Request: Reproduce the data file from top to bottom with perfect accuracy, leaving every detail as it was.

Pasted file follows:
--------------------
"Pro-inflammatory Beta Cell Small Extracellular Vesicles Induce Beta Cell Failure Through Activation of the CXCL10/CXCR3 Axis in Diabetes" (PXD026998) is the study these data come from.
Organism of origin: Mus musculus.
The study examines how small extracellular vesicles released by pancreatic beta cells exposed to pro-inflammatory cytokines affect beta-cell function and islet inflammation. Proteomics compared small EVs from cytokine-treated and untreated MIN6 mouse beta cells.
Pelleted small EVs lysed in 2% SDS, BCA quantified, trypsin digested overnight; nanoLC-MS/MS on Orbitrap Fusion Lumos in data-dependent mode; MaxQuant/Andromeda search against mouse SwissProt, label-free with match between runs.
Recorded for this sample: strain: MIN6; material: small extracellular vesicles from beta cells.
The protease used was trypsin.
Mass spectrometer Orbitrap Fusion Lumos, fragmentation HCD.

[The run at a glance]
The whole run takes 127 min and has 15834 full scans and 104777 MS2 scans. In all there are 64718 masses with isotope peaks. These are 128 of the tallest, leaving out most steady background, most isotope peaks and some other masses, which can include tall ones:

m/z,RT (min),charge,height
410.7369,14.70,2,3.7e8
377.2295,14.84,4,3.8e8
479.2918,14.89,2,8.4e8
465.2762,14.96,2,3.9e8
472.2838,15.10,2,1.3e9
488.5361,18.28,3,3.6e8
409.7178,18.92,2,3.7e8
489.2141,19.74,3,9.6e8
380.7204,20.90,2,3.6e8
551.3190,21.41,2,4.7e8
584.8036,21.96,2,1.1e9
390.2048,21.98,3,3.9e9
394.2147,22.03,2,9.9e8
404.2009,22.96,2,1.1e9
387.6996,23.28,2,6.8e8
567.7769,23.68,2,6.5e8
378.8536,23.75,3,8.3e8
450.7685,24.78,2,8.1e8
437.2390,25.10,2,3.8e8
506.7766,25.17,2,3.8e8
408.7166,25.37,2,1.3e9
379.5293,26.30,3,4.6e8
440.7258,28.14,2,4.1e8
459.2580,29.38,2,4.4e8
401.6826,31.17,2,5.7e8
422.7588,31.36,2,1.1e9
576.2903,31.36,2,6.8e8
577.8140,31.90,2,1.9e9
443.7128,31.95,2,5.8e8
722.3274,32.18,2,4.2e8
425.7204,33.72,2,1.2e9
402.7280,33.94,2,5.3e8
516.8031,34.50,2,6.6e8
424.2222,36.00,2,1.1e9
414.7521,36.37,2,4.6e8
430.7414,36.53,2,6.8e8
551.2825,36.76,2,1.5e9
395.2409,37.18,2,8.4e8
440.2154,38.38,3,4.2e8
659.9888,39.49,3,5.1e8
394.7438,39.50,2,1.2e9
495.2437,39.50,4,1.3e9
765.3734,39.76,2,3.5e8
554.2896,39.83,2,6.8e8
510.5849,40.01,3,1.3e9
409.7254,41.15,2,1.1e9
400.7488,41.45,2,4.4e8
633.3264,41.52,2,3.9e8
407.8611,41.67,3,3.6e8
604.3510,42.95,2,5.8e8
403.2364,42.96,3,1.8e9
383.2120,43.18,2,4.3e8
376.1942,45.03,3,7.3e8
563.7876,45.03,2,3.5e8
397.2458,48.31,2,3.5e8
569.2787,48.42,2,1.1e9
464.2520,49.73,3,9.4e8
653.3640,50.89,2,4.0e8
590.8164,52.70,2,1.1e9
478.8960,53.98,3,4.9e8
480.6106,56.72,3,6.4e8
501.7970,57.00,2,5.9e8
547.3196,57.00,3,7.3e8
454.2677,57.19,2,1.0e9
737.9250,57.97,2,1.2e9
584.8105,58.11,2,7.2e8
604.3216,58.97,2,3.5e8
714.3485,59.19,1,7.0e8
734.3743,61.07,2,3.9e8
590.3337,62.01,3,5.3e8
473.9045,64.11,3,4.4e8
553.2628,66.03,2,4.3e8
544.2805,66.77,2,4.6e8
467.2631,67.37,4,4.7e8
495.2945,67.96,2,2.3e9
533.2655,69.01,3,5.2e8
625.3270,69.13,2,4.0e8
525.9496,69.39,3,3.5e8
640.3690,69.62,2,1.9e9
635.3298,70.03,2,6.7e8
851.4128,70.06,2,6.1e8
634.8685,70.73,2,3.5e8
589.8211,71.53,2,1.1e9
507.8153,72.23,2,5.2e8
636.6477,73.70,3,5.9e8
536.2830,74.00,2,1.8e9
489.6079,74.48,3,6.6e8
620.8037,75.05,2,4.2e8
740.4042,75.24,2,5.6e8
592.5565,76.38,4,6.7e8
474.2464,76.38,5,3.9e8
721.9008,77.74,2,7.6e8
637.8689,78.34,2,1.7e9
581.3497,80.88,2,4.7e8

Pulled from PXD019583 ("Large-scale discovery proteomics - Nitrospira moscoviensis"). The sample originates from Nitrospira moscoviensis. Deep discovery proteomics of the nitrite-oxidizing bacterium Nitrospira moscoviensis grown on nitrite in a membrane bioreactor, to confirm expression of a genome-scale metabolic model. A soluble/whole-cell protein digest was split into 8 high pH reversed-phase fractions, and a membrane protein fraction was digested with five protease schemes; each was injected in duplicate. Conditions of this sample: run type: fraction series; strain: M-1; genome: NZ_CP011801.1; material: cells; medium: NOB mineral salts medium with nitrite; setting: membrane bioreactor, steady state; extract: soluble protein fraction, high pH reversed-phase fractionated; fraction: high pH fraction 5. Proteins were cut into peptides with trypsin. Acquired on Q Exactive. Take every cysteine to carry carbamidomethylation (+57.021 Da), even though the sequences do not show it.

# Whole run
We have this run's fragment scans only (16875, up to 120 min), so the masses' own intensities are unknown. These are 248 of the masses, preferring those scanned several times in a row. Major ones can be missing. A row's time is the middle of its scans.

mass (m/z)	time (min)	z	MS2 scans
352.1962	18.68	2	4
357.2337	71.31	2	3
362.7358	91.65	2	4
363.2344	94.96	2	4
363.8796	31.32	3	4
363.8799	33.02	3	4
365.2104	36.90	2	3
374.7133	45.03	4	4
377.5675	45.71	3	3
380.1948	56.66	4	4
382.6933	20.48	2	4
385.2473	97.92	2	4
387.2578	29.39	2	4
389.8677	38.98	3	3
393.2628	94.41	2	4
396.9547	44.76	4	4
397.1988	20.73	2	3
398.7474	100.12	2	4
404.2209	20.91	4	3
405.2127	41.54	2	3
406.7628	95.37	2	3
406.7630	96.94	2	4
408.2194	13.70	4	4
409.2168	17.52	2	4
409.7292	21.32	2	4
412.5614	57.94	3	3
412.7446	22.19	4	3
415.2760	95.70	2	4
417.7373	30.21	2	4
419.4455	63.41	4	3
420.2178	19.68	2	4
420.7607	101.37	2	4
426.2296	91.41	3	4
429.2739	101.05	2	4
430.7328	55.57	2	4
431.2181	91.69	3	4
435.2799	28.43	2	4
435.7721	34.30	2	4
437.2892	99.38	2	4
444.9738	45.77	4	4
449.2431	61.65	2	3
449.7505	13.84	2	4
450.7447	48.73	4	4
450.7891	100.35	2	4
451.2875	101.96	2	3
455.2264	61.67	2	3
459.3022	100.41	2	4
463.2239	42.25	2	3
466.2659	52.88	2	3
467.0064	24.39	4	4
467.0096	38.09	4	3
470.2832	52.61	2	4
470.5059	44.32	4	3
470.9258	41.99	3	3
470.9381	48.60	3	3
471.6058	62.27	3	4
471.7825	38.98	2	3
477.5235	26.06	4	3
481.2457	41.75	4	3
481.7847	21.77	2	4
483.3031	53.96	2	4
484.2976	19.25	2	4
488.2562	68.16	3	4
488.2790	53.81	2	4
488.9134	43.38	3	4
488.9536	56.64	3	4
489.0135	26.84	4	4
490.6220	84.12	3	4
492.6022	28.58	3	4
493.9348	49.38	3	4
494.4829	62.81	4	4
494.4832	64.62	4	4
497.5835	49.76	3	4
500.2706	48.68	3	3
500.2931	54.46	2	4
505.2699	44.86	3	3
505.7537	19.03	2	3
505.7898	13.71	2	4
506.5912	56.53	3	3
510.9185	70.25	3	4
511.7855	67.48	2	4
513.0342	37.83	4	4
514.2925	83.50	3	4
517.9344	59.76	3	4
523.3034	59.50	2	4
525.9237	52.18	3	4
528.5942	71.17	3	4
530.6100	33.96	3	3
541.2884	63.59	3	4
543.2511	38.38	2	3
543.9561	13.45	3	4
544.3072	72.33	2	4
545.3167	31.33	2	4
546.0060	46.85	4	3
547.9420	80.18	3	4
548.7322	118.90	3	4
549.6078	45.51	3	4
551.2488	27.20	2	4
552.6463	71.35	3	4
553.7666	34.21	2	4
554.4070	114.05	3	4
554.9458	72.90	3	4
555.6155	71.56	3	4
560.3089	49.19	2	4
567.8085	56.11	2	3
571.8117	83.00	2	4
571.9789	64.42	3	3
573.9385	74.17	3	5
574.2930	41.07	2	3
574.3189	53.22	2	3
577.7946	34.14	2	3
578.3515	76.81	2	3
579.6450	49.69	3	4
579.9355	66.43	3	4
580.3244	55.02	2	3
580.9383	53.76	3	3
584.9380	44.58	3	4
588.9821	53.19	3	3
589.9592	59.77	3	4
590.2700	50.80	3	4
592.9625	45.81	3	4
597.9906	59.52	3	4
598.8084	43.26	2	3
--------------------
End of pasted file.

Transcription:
"Pro-inflammatory Beta Cell Small Extracellular Vesicles Induce Beta Cell Failure Through Activation of the CXCL10/CXCR3 Axis in Diabetes" (PXD026998) is the study these data come from.
Organism of origin: Mus musculus.
The study examines how small extracellular vesicles released by pancreatic beta cells exposed to pro-inflammatory cytokines affect beta-cell function and islet inflammation. Proteomics compared small EVs from cytokine-treated and untreated MIN6 mouse beta cells.
Pelleted small EVs lysed in 2% SDS, BCA quantified, trypsin digested overnight; nanoLC-MS/MS on Orbitrap Fusion Lumos in data-dependent mode; MaxQuant/Andromeda search against mouse SwissProt, label-free with match between runs.
Recorded for this sample: strain: MIN6; material: small extracellular vesicles from beta cells.
The protease used was trypsin.
Mass spectrometer Orbitrap Fusion Lumos, fragmentation HCD.

[The run at a glance]
The whole run takes 127 min and has 15834 full scans and 104777 MS2 scans. In all there are 64718 masses with isotope peaks. These are 128 of the tallest, leaving out most steady background, most isotope peaks and some other masses, which can include tall ones:

m/z,RT (min),charge,height
410.7369,14.70,2,3.7e8
377.2295,14.84,4,3.8e8
479.2918,14.89,2,8.4e8
465.2762,14.96,2,3.9e8
472.2838,15.10,2,1.3e9
488.5361,18.28,3,3.6e8
409.7178,18.92,2,3.7e8
489.2141,19.74,3,9.6e8
380.7204,20.90,2,3.6e8
551.3190,21.41,2,4.7e8
584.8036,21.96,2,1.1e9
390.2048,21.98,3,3.9e9
394.2147,22.03,2,9.9e8
404.2009,22.96,2,1.1e9
387.6996,23.28,2,6.8e8
567.7769,23.68,2,6.5e8
378.8536,23.75,3,8.3e8
450.7685,24.78,2,8.1e8
437.2390,25.10,2,3.8e8
506.7766,25.17,2,3.8e8
408.7166,25.37,2,1.3e9
379.5293,26.30,3,4.6e8
440.7258,28.14,2,4.1e8
459.2580,29.38,2,4.4e8
401.6826,31.17,2,5.7e8
422.7588,31.36,2,1.1e9
576.2903,31.36,2,6.8e8
577.8140,31.90,2,1.9e9
443.7128,31.95,2,5.8e8
722.3274,32.18,2,4.2e8
425.7204,33.72,2,1.2e9
402.7280,33.94,2,5.3e8
516.8031,34.50,2,6.6e8
424.2222,36.00,2,1.1e9
414.7521,36.37,2,4.6e8
430.7414,36.53,2,6.8e8
551.2825,36.76,2,1.5e9
395.2409,37.18,2,8.4e8
440.2154,38.38,3,4.2e8
659.9888,39.49,3,5.1e8
394.7438,39.50,2,1.2e9
495.2437,39.50,4,1.3e9
765.3734,39.76,2,3.5e8
554.2896,39.83,2,6.8e8
510.5849,40.01,3,1.3e9
409.7254,41.15,2,1.1e9
400.7488,41.45,2,4.4e8
633.3264,41.52,2,3.9e8
407.8611,41.67,3,3.6e8
604.3510,42.95,2,5.8e8
403.2364,42.96,3,1.8e9
383.2120,43.18,2,4.3e8
376.1942,45.03,3,7.3e8
563.7876,45.03,2,3.5e8
397.2458,48.31,2,3.5e8
569.2787,48.42,2,1.1e9
464.2520,49.73,3,9.4e8
653.3640,50.89,2,4.0e8
590.8164,52.70,2,1.1e9
478.8960,53.98,3,4.9e8
480.6106,56.72,3,6.4e8
501.7970,57.00,2,5.9e8
547.3196,57.00,3,7.3e8
454.2677,57.19,2,1.0e9
737.9250,57.97,2,1.2e9
584.8105,58.11,2,7.2e8
604.3216,58.97,2,3.5e8
714.3485,59.19,1,7.0e8
734.3743,61.07,2,3.9e8
590.3337,62.01,3,5.3e8
473.9045,64.11,3,4.4e8
553.2628,66.03,2,4.3e8
544.2805,66.77,2,4.6e8
467.2631,67.37,4,4.7e8
495.2945,67.96,2,2.3e9
533.2655,69.01,3,5.2e8
625.3270,69.13,2,4.0e8
525.9496,69.39,3,3.5e8
640.3690,69.62,2,1.9e9
635.3298,70.03,2,6.7e8
851.4128,70.06,2,6.1e8
634.8685,70.73,2,3.5e8
589.8211,71.53,2,1.1e9
507.8153,72.23,2,5.2e8
636.6477,73.70,3,5.9e8
536.2830,74.00,2,1.8e9
489.6079,74.48,3,6.6e8
620.8037,75.05,2,4.2e8
740.4042,75.24,2,5.6e8
592.5565,76.38,4,6.7e8
474.2464,76.38,5,3.9e8
721.9008,77.74,2,7.6e8
637.8689,78.34,2,1.7e9
581.3497,80.88,2,4.7e8

Pulled from PXD019583 ("Large-scale discovery proteomics - Nitrospira moscoviensis"). The sample originates from Nitrospira moscoviensis. Deep discovery proteomics of the nitrite-oxidizing bacterium Nitrospira moscoviensis grown on nitrite in a membrane bioreactor, to confirm expression of a genome-scale metabolic model. A soluble/whole-cell protein digest was split into 8 high pH reversed-phase fractions, and a membrane protein fraction was digested with five protease schemes; each was injected in duplicate. Conditions of this sample: run type: fraction series; strain: M-1; genome: NZ_CP011801.1; material: cells; medium: NOB mineral salts medium with nitrite; setting: membrane bioreactor, steady state; extract: soluble protein fraction, high pH reversed-phase fractionated; fraction: high pH fraction 5. Proteins were cut into peptides with trypsin. Acquired on Q Exactive. Take every cysteine to carry carbamidomethylation (+57.021 Da), even though the sequences do not show it.

# Whole run
We have this run's fragment scans only (16875, up to 120 min), so the masses' own intensities are unknown. These are 248 of the masses, preferring those scanned several times in a row. Major ones can be missing. A row's time is the middle of its scans.

mass (m/z)	time (min)	z	MS2 scans
352.1962	18.68	2	4
357.2337	71.31	2	3
362.7358	91.65	2	4
363.2344	94.96	2	4
363.8796	31.32	3	4
363.8799	33.02	3	4
365.2104	36.90	2	3
374.7133	45.03	4	4
377.5675	45.71	3	3
380.1948	56.66	4	4
382.6933	20.48	2	4
385.2473	97.92	2	4
387.2578	29.39	2	4
389.8677	38.98	3	3
393.2628	94.41	2	4
396.9547	44.76	4	4
397.1988	20.73	2	3
398.7474	100.12	2	4
404.2209	20.91	4	3
405.2127	41.54	2	3
406.7628	95.37	2	3
406.7630	96.94	2	4
408.2194	13.70	4	4
409.2168	17.52	2	4
409.7292	21.32	2	4
412.5614	57.94	3	3
412.7446	22.19	4	3
415.2760	95.70	2	4
417.7373	30.21	2	4
419.4455	63.41	4	3
420.2178	19.68	2	4
420.7607	101.37	2	4
426.2296	91.41	3	4
429.2739	101.05	2	4
430.7328	55.57	2	4
431.2181	91.69	3	4
435.2799	28.43	2	4
435.7721	34.30	2	4
437.2892	99.38	2	4
444.9738	45.77	4	4
449.2431	61.65	2	3
449.7505	13.84	2	4
450.7447	48.73	4	4
450.7891	100.35	2	4
451.2875	101.96	2	3
455.2264	61.67	2	3
459.3022	100.41	2	4
463.2239	42.25	2	3
466.2659	52.88	2	3
467.0064	24.39	4	4
467.0096	38.09	4	3
470.2832	52.61	2	4
470.5059	44.32	4	3
470.9258	41.99	3	3
470.9381	48.60	3	3
471.6058	62.27	3	4
471.7825	38.98	2	3
477.5235	26.06	4	3
481.2457	41.75	4	3
481.7847	21.77	2	4
483.3031	53.96	2	4
484.2976	19.25	2	4
488.2562	68.16	3	4
488.2790	53.81	2	4
488.9134	43.38	3	4
488.9536	56.64	3	4
489.0135	26.84	4	4
490.6220	84.12	3	4
492.6022	28.58	3	4
493.9348	49.38	3	4
494.4829	62.81	4	4
494.4832	64.62	4	4
497.5835	49.76	3	4
500.2706	48.68	3	3
500.2931	54.46	2	4
505.2699	44.86	3	3
505.7537	19.03	2	3
505.7898	13.71	2	4
506.5912	56.53	3	3
510.9185	70.25	3	4
511.7855	67.48	2	4
513.0342	37.83	4	4
514.2925	83.50	3	4
517.9344	59.76	3	4
523.3034	59.50	2	4
525.9237	52.18	3	4
528.5942	71.17	3	4
530.6100	33.96	3	3
541.2884	63.59	3	4
543.2511	38.38	2	3
543.9561	13.45	3	4
544.3072	72.33	2	4
545.3167	31.33	2	4
546.0060	46.85	4	3
547.9420	80.18	3	4
548.7322	118.90	3	4
549.6078	45.51	3	4
551.2488	27.20	2	4
552.6463	71.35	3	4
553.7666	34.21	2	4
554.4070	114.05	3	4
554.9458	72.90	3	4
555.6155	71.56	3	4
560.3089	49.19	2	4
567.8085	56.11	2	3
571.8117	83.00	2	4
571.9789	64.42	3	3
573.9385	74.17	3	5
574.2930	41.07	2	3
574.3189	53.22	2	3
577.7946	34.14	2	3
578.3515	76.81	2	3
579.6450	49.69	3	4
579.9355	66.43	3	4
580.3244	55.02	2	3
580.9383	53.76	3	3
584.9380	44.58	3	4
588.9821	53.19	3	3
589.9592	59.77	3	4
590.2700	50.80	3	4
592.9625	45.81	3	4
597.9906	59.52	3	4
598.8084	43.26	2	3